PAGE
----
5. Disconnection of note from mortgage - indorsement in blank deprives the mortgagee of power to force a sale of the mortgaged asset in foreclosure.  See the  If the plaintiff files suit while the indorsement remains blank, the plaintiff has no standing and commits fraud on the court because no one knows the identity of the holder in due course.  Typically, the mortgage names MERS as the mortgagee and the note names some other party as owning beneficial interest.  Unless the HIDC provides a contract of agency to the mortgagee, neither can lawfully force a sale of the realty to discharge the note.  The mortgage suffered no injury by non-payment, and the mortgage does not bear the HIDC's name.

  6. Security fraud and Trover - It seems difficult to get courts to grasp the fact that the note belongs only to the maker, a reality that gave rise to language like "holder in due course", "holder", and "assignment of rights/benefial interest" instead of "owner" and "sale" in the USC Article III.  Unless the maker conferred ownership explicitly, the make still owns it and for that reason has the right to demand return of the note upon satisfaction.  Once judges come to grips with this, they will have to entertain actions in trover to compensate for unauthorized conversion of the note maker's chattel, the note, to personal use through securitization.  All profits the trust, trustee, and associates earned from sale of mortgage-backed security certificates rightfully belong only to the note maker. in the same proportion as the value of the note to the overall pool of notes.  On top of this, the borrower's due diligence should prove that the trustee added the borrower's note to the trust after the REMIC cutoff date, in violation of tax laws.  The trust association (which functions like a limited liability company, not like a trust) hold the note, assigned in blank, so as to make it easy to retract the note in the event of default, assign it to a bank willing to litigate, and fill in the name of the assignee then.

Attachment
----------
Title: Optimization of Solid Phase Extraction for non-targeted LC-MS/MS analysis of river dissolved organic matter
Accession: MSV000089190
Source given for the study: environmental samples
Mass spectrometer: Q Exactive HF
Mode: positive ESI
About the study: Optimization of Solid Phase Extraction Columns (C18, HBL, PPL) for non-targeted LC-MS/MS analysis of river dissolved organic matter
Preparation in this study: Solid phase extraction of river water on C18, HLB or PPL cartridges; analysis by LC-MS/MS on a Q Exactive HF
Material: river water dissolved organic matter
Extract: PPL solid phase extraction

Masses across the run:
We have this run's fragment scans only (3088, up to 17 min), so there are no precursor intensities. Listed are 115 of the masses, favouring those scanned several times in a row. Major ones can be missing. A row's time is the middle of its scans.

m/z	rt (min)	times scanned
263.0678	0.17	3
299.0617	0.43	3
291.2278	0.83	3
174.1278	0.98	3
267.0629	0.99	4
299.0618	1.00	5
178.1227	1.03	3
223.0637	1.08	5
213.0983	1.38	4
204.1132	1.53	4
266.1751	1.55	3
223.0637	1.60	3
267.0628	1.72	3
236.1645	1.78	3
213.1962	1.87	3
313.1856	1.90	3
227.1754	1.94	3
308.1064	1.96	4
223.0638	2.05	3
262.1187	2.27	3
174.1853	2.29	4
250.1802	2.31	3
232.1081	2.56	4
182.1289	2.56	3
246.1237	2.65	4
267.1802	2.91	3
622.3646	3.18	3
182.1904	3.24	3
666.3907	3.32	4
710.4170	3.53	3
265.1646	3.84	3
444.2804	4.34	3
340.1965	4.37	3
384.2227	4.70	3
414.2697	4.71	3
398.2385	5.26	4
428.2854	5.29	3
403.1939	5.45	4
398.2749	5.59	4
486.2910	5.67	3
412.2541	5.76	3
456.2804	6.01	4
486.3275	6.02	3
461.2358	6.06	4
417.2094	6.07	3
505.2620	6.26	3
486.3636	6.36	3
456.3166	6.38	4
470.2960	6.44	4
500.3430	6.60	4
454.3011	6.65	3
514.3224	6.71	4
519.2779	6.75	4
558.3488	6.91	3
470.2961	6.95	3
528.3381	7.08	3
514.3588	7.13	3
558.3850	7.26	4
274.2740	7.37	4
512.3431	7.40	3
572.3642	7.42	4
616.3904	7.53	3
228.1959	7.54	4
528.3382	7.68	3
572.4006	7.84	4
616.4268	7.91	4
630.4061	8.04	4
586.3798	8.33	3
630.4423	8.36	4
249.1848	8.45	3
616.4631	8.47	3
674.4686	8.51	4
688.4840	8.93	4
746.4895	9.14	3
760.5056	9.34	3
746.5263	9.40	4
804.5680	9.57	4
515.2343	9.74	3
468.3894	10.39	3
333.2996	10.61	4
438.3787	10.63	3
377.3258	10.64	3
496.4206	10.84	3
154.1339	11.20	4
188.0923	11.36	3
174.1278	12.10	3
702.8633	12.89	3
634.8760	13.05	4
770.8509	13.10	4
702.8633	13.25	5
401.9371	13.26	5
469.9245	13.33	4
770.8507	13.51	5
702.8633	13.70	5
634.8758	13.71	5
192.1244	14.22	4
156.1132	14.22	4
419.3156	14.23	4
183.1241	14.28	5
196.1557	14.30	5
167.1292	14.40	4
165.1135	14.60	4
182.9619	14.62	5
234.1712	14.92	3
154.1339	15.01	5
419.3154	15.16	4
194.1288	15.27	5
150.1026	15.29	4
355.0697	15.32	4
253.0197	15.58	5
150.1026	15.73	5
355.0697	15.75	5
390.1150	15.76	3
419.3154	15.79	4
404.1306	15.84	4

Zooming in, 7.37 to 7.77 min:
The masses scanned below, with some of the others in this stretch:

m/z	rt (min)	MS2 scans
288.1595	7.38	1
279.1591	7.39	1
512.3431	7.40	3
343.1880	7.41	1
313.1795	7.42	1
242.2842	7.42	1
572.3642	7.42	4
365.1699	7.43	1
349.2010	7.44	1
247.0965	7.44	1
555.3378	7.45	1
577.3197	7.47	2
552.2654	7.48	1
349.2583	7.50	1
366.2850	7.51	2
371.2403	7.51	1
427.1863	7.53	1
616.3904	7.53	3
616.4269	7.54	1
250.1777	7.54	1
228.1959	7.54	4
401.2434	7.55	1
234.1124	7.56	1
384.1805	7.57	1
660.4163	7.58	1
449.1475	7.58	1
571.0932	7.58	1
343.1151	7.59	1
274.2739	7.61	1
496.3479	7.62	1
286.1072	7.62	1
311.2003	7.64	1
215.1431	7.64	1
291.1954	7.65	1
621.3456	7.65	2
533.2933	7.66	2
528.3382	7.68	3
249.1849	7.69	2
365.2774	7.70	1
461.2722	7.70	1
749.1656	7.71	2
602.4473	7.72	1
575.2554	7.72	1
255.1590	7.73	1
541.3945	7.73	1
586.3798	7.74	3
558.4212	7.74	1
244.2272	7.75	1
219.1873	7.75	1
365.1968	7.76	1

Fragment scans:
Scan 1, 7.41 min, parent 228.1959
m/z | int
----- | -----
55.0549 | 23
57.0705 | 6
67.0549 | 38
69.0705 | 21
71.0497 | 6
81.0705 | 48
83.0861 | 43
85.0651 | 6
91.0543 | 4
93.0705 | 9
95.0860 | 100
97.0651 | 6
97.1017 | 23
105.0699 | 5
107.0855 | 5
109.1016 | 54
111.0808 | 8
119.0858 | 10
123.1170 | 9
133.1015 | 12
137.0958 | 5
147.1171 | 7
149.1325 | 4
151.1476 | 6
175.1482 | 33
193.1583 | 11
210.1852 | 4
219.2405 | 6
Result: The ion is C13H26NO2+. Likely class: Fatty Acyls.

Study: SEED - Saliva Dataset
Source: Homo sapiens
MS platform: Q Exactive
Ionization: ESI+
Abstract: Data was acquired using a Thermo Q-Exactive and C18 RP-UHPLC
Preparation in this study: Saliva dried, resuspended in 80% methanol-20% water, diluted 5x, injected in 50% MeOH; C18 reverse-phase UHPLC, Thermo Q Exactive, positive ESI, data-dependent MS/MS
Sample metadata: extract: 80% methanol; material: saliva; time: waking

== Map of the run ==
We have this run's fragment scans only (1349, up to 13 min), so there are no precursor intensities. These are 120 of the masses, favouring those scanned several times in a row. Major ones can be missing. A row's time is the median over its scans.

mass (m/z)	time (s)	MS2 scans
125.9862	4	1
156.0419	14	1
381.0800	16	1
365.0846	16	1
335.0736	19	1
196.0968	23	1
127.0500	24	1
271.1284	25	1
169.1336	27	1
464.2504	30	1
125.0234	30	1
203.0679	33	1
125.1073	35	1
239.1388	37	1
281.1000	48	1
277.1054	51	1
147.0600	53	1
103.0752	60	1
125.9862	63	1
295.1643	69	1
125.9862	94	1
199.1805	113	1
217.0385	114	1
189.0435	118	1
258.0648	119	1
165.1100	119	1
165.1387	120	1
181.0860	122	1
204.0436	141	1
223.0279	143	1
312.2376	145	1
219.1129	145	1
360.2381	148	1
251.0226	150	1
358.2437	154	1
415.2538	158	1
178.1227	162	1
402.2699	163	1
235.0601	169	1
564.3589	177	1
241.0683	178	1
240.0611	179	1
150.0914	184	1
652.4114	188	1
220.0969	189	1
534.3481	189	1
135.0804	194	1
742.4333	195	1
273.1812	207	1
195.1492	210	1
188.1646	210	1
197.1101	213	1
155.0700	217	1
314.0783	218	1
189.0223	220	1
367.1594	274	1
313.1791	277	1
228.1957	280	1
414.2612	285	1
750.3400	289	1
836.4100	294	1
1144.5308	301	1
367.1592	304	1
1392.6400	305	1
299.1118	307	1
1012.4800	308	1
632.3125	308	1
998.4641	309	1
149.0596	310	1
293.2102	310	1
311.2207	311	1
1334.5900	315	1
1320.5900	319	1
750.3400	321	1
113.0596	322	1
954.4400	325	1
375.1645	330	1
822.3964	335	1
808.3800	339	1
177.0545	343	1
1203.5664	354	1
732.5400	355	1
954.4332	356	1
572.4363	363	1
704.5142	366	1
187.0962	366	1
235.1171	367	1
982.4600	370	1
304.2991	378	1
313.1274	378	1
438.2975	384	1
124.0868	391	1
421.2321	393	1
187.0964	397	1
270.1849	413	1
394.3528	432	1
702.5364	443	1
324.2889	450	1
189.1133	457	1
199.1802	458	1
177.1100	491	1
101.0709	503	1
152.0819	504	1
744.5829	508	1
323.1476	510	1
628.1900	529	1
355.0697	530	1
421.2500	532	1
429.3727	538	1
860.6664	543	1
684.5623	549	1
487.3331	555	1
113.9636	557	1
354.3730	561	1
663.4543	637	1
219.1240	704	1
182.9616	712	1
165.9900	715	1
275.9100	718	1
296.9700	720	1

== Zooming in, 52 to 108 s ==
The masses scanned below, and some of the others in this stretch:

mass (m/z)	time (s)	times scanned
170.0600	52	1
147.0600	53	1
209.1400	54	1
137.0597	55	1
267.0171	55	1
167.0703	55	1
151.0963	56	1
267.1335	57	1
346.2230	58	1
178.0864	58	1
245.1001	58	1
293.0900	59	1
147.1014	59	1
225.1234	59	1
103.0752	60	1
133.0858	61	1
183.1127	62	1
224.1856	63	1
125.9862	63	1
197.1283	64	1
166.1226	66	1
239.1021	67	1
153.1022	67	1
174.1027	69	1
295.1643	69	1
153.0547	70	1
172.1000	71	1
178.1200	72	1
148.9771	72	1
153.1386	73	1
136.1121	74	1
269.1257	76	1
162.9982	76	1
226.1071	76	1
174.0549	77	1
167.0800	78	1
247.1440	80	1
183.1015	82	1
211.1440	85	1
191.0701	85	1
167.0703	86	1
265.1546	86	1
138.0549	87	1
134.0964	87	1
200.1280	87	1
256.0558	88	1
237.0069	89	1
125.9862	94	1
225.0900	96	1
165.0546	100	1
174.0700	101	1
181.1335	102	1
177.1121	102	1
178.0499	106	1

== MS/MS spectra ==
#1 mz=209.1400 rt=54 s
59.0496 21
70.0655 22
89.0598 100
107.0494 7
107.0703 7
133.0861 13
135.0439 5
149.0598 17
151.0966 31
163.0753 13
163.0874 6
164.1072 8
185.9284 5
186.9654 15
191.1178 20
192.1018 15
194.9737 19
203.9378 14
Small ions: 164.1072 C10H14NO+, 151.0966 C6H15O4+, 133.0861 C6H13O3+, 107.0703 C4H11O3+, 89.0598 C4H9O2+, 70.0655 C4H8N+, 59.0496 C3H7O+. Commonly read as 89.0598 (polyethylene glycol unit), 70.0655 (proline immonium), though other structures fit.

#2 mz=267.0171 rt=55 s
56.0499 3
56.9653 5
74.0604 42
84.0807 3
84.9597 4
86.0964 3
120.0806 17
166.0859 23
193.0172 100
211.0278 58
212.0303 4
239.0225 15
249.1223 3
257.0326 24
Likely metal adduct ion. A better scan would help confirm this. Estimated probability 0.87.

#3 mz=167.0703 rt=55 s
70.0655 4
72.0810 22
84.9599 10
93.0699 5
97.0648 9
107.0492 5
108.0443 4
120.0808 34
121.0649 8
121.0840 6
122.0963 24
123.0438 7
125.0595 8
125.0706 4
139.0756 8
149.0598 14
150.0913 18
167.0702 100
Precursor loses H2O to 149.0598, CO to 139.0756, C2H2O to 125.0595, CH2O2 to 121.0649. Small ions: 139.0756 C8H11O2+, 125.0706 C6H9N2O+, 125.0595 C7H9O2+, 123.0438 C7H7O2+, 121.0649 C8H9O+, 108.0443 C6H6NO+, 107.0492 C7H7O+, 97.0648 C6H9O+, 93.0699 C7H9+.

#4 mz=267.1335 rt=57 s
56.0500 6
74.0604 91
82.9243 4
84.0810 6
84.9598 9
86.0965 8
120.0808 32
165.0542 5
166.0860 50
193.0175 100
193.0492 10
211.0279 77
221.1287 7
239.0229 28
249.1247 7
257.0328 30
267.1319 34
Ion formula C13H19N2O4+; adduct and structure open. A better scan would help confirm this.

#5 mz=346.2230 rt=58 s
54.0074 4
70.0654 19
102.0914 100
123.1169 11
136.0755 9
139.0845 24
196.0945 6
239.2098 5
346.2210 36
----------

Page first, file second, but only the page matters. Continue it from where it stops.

7. RESPA violation through mortgage insurance - Paragraph 10 of the mortgage shows that the lender can cancel any mortgage insurance and put the borrower's premium payment in a loss reserve fund.  If the lender does this, it increases the cost of the loan and that does not show up on on the HUD-1 report.  It also changes the amounts on the note, indirectly, effectively discharging the borrower's obligation.

  8. Industry fraud - read's Financial Crisis Inquiry Report, then provide its summary to the court as proof of the collusion between government and the banking, lending, and securities industry to collapse realty values and steal homeowner equity through lending policies they knew or should have known would cause that result.  This alone should justify a cram-down - lowering the loan balance to the existing value (based on forced foreclosure sales of comparable properties), less paid-in equity, financed over 30 years at 3%.
If you want to prove any of the above, contact Mortgage Attack,, 727 669 5511, purchase a mortgage examination, and you will have evidence that the lender and agents injured you at the inception or process of your mortgage.  You can use the evidence as "silver bullets" to convince judge and jury of the injuries.  And your attorney will receive guidance as needed to help him prevail in your case.  Here's proof of the methodology:

Quicken Loans on losing end of $3 million predatory lending verdict

A Quiet Title action gives you the venue to air the above issues and getting the court to order removal of the servicer and everyone else from the deed.  Naturally, you will serve the attorney of record.  The foreclosure mill cannot handle the litigation for the reasons at the top of this message.  You move for default judgment if the attorney of record does not answer the complaint within 30 days. The court should grant title to the borrower, clear of any defect or claim by the lender.

Bob Hurt        My Blog
2460 Persian Drive #70
Clearwater, FL 33763
Email; Call: (727) 669-5511